Nevada judge tosses teachers union-backed petition to put A's stadium funding on 2024 ballot

CARSON CITY, Nev. (AP) — A Nevada judge threw out a proposed ballot referendum backed by a statewide teachers union that would give voters the final say on whether to give $380 million in public funding for a proposed $1.5 billion Oakland Athletics stadium on the Las Vegas Strip.

The Monday ruling from Carson City District Court Judge James Russell sided with two lobbyists affiliated with trade unions that favor the public financing for the A's stadium. Russell sent the teachers union-backed Schools over Stadiums political action committee back to the drawing board in their attempts to thwart the public funding that the state Legislature approved this year.

In an interview Tuesday, Schools over Stadiums spokesperson Alexander Marks said the organization's leadership will likely both appeal the decision to the Nevada Supreme Court and refile the referendum petition.

“While the decision is disappointing, it’s not uncommon. Educators overcome obstacles every day, especially in a state ranked 48th in the nation,” Marks said in a press release immediately after the ruling, referencing the state's recent low ranking in education funding. "We’re undeterred and still committed to giving Nevada voters the opportunity to decide whether their tax dollars are used to subsidize a billionaire’s stadium” — a reference to A's owner John Fisher.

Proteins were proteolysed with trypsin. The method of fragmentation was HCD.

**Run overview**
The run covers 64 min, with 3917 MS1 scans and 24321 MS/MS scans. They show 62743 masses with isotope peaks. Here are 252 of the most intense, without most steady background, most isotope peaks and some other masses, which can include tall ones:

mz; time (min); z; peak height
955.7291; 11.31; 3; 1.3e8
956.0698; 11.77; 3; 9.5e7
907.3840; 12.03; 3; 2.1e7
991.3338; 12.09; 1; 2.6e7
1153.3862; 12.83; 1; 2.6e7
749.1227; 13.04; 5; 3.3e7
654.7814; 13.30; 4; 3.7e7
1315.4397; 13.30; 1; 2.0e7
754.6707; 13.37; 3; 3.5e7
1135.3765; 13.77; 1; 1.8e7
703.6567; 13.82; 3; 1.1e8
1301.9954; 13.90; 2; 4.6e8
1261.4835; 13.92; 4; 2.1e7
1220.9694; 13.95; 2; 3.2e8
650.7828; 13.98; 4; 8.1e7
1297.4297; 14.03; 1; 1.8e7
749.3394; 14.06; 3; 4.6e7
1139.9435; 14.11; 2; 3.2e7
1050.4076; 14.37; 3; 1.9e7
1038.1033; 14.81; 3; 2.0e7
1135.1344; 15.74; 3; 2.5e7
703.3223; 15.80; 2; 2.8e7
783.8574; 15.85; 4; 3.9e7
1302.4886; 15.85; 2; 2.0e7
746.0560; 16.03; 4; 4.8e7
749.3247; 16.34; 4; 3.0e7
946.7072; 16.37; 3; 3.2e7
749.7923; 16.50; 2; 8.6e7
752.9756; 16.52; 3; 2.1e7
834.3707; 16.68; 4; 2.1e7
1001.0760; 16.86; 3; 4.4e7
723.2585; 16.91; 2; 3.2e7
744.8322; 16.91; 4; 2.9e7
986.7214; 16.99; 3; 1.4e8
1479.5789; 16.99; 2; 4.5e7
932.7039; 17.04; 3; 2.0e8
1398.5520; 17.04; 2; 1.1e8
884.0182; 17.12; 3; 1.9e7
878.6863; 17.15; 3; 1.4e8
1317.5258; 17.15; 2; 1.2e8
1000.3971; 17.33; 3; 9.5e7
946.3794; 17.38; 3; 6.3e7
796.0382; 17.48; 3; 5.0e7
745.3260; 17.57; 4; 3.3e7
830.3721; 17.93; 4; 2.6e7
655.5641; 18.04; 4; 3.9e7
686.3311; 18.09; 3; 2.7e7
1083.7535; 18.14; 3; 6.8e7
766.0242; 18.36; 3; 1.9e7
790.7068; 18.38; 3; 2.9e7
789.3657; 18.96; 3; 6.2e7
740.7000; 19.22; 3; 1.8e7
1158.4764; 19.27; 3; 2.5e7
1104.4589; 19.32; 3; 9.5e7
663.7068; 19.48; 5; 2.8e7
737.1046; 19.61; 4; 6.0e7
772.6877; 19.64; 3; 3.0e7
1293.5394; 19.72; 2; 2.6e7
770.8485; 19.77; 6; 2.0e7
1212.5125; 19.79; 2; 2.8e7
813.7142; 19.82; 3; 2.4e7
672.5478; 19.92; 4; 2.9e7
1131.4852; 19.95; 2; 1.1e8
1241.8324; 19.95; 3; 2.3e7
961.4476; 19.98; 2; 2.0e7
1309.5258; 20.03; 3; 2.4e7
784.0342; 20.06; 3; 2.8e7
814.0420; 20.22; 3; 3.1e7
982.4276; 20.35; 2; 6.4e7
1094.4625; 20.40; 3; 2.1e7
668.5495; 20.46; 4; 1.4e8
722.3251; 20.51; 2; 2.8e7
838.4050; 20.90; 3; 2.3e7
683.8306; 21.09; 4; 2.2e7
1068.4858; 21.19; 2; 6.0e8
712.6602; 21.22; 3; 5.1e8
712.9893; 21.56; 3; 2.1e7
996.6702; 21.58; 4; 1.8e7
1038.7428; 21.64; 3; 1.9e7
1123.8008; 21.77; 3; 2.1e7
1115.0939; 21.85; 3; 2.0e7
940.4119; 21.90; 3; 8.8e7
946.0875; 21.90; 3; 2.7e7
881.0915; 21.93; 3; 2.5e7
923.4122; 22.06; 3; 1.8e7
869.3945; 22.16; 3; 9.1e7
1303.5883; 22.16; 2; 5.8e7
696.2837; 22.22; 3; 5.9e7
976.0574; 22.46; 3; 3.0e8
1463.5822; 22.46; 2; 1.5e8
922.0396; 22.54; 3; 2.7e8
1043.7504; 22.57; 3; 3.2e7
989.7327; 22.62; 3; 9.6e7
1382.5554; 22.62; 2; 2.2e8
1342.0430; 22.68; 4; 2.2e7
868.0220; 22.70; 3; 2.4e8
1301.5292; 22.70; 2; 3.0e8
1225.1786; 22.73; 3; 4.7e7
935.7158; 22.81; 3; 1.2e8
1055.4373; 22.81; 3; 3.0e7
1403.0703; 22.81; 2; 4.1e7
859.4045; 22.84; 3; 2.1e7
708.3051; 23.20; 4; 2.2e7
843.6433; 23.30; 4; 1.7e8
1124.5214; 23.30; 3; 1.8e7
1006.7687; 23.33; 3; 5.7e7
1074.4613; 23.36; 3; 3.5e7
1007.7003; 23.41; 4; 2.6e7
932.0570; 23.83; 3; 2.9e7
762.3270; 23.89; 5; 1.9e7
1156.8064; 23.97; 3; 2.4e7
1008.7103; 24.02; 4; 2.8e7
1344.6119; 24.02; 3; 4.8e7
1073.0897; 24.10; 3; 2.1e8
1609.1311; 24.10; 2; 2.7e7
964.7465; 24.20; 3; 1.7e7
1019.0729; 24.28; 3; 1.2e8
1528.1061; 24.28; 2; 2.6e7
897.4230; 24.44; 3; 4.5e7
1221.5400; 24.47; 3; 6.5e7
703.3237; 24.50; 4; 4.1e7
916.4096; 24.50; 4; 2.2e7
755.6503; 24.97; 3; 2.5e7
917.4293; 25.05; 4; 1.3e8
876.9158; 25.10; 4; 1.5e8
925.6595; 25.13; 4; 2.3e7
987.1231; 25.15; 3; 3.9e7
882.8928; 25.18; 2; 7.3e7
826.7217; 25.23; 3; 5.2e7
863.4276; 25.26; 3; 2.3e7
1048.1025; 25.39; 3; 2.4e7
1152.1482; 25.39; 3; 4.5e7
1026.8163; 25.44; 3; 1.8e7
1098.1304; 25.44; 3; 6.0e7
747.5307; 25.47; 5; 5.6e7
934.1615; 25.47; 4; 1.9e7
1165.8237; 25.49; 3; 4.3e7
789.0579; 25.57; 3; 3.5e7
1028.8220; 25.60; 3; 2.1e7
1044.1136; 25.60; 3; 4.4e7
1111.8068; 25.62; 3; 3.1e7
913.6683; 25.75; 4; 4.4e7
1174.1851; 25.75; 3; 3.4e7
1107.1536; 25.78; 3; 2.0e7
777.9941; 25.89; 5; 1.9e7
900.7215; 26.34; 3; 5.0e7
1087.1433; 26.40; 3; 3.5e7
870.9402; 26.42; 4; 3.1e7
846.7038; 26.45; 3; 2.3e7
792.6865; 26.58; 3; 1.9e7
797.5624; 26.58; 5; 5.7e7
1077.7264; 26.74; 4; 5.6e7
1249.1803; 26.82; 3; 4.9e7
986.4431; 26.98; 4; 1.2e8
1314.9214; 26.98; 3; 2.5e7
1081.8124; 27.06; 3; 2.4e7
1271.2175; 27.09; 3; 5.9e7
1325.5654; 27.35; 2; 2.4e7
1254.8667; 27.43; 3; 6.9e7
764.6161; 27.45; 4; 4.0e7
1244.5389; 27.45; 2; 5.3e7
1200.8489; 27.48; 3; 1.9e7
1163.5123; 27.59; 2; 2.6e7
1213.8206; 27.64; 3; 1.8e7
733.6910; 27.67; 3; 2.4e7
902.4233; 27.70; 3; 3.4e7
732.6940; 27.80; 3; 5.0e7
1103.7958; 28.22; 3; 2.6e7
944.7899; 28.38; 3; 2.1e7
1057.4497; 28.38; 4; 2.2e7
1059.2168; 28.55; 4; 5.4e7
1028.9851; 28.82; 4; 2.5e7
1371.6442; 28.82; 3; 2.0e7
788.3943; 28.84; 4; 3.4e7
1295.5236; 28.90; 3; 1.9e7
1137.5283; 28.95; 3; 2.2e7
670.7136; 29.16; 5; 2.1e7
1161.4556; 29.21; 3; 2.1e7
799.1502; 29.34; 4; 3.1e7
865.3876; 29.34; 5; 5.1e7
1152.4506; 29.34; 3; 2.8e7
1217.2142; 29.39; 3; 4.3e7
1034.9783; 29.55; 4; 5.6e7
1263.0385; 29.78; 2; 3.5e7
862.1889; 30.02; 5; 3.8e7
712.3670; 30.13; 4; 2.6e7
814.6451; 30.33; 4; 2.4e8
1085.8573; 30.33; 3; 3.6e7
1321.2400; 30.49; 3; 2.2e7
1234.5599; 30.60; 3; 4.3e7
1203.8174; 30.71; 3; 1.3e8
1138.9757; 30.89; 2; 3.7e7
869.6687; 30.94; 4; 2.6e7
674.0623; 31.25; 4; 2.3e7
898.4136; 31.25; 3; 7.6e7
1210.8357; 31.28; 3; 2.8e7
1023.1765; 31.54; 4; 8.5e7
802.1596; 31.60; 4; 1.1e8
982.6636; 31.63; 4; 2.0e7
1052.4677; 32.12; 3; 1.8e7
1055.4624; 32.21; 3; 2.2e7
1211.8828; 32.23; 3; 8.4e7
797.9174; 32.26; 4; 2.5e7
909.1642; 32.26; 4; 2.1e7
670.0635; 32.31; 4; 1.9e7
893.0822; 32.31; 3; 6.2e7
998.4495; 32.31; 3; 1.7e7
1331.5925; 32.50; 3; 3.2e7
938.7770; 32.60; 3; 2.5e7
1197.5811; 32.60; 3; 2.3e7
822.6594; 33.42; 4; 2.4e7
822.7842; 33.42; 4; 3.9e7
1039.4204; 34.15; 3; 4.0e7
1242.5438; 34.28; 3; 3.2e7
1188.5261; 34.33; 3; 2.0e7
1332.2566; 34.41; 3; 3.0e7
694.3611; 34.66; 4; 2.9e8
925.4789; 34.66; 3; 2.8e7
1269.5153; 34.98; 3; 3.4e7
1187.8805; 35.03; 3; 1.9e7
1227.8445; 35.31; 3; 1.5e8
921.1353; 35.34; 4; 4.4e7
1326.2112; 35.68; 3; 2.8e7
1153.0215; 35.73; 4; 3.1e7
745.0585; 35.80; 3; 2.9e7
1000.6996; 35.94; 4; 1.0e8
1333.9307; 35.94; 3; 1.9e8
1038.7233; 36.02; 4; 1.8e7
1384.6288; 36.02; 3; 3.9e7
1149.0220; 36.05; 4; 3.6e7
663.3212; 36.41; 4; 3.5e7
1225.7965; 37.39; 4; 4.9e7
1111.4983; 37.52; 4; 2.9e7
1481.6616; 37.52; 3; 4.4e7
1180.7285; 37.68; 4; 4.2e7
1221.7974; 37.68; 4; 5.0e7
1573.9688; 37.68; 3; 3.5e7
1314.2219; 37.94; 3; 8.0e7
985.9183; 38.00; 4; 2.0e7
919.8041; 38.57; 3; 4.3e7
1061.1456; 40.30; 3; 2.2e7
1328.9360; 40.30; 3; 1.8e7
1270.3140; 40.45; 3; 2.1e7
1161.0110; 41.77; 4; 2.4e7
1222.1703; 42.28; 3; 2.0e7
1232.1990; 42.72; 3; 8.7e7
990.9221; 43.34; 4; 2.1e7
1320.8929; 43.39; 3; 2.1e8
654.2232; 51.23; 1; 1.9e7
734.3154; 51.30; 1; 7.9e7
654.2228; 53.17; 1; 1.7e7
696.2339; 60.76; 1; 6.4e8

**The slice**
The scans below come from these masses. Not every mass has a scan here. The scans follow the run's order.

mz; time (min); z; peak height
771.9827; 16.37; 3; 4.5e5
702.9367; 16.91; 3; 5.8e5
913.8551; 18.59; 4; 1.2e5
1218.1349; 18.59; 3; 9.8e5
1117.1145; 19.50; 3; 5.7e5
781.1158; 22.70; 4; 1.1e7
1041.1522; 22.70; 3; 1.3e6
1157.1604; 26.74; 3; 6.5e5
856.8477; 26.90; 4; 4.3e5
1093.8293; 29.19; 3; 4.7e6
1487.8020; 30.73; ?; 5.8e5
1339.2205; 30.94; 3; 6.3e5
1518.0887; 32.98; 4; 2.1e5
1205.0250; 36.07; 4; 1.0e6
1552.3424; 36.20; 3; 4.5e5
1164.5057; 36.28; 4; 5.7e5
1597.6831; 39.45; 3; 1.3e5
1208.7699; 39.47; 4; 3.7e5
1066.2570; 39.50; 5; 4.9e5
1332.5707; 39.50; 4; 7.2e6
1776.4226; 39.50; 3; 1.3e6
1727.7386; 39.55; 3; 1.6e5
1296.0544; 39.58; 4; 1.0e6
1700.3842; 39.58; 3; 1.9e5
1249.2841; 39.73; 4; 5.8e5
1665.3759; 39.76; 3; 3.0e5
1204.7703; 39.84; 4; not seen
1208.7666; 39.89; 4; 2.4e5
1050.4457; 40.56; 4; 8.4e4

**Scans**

The stadium financing debate in Nevada mirrors those happening nationwide over whether public funds should be used to help finance sports stadiums.

A’s representatives and some Nevada tourism officials have said the public funding could add to Las Vegas’ growing sports scene and act as an economic engine. But a growing chorus of economists, educators and some lawmakers had warned that it would bring minimal benefits when compared to the hefty public price tag.

The Nevada State Education Association has been among the most vocal opponents of public stadium funding, saying public schools need more investment and pointing to Nevada's low rankings in school funding as a reason not to put forth the $380 million, which would largely be paid for by transferable tax credits and county bonds over 30 years.

Bradley Schrager, the attorney for the two plaintiffs, argued that the language on the petition was too broad, confusing and misleading.

“Nevadans deserve ballot measures that are conducted under the law,” Schrager said in a Tuesday interview. “And this one, at least for the moment, was not.”

The statewide teachers union had filed paperwork in September to start gathering signatures in hopes of getting a referendum to repeal the funding in front of voters on the 2024 general election ballot.

The group needed to gather about 100,000 signatures, or about 10% of the ballots cast in the last general election, to get the question in front of voters. Marks said they had not started gathering signatures yet in anticipation of Monday's court ruling.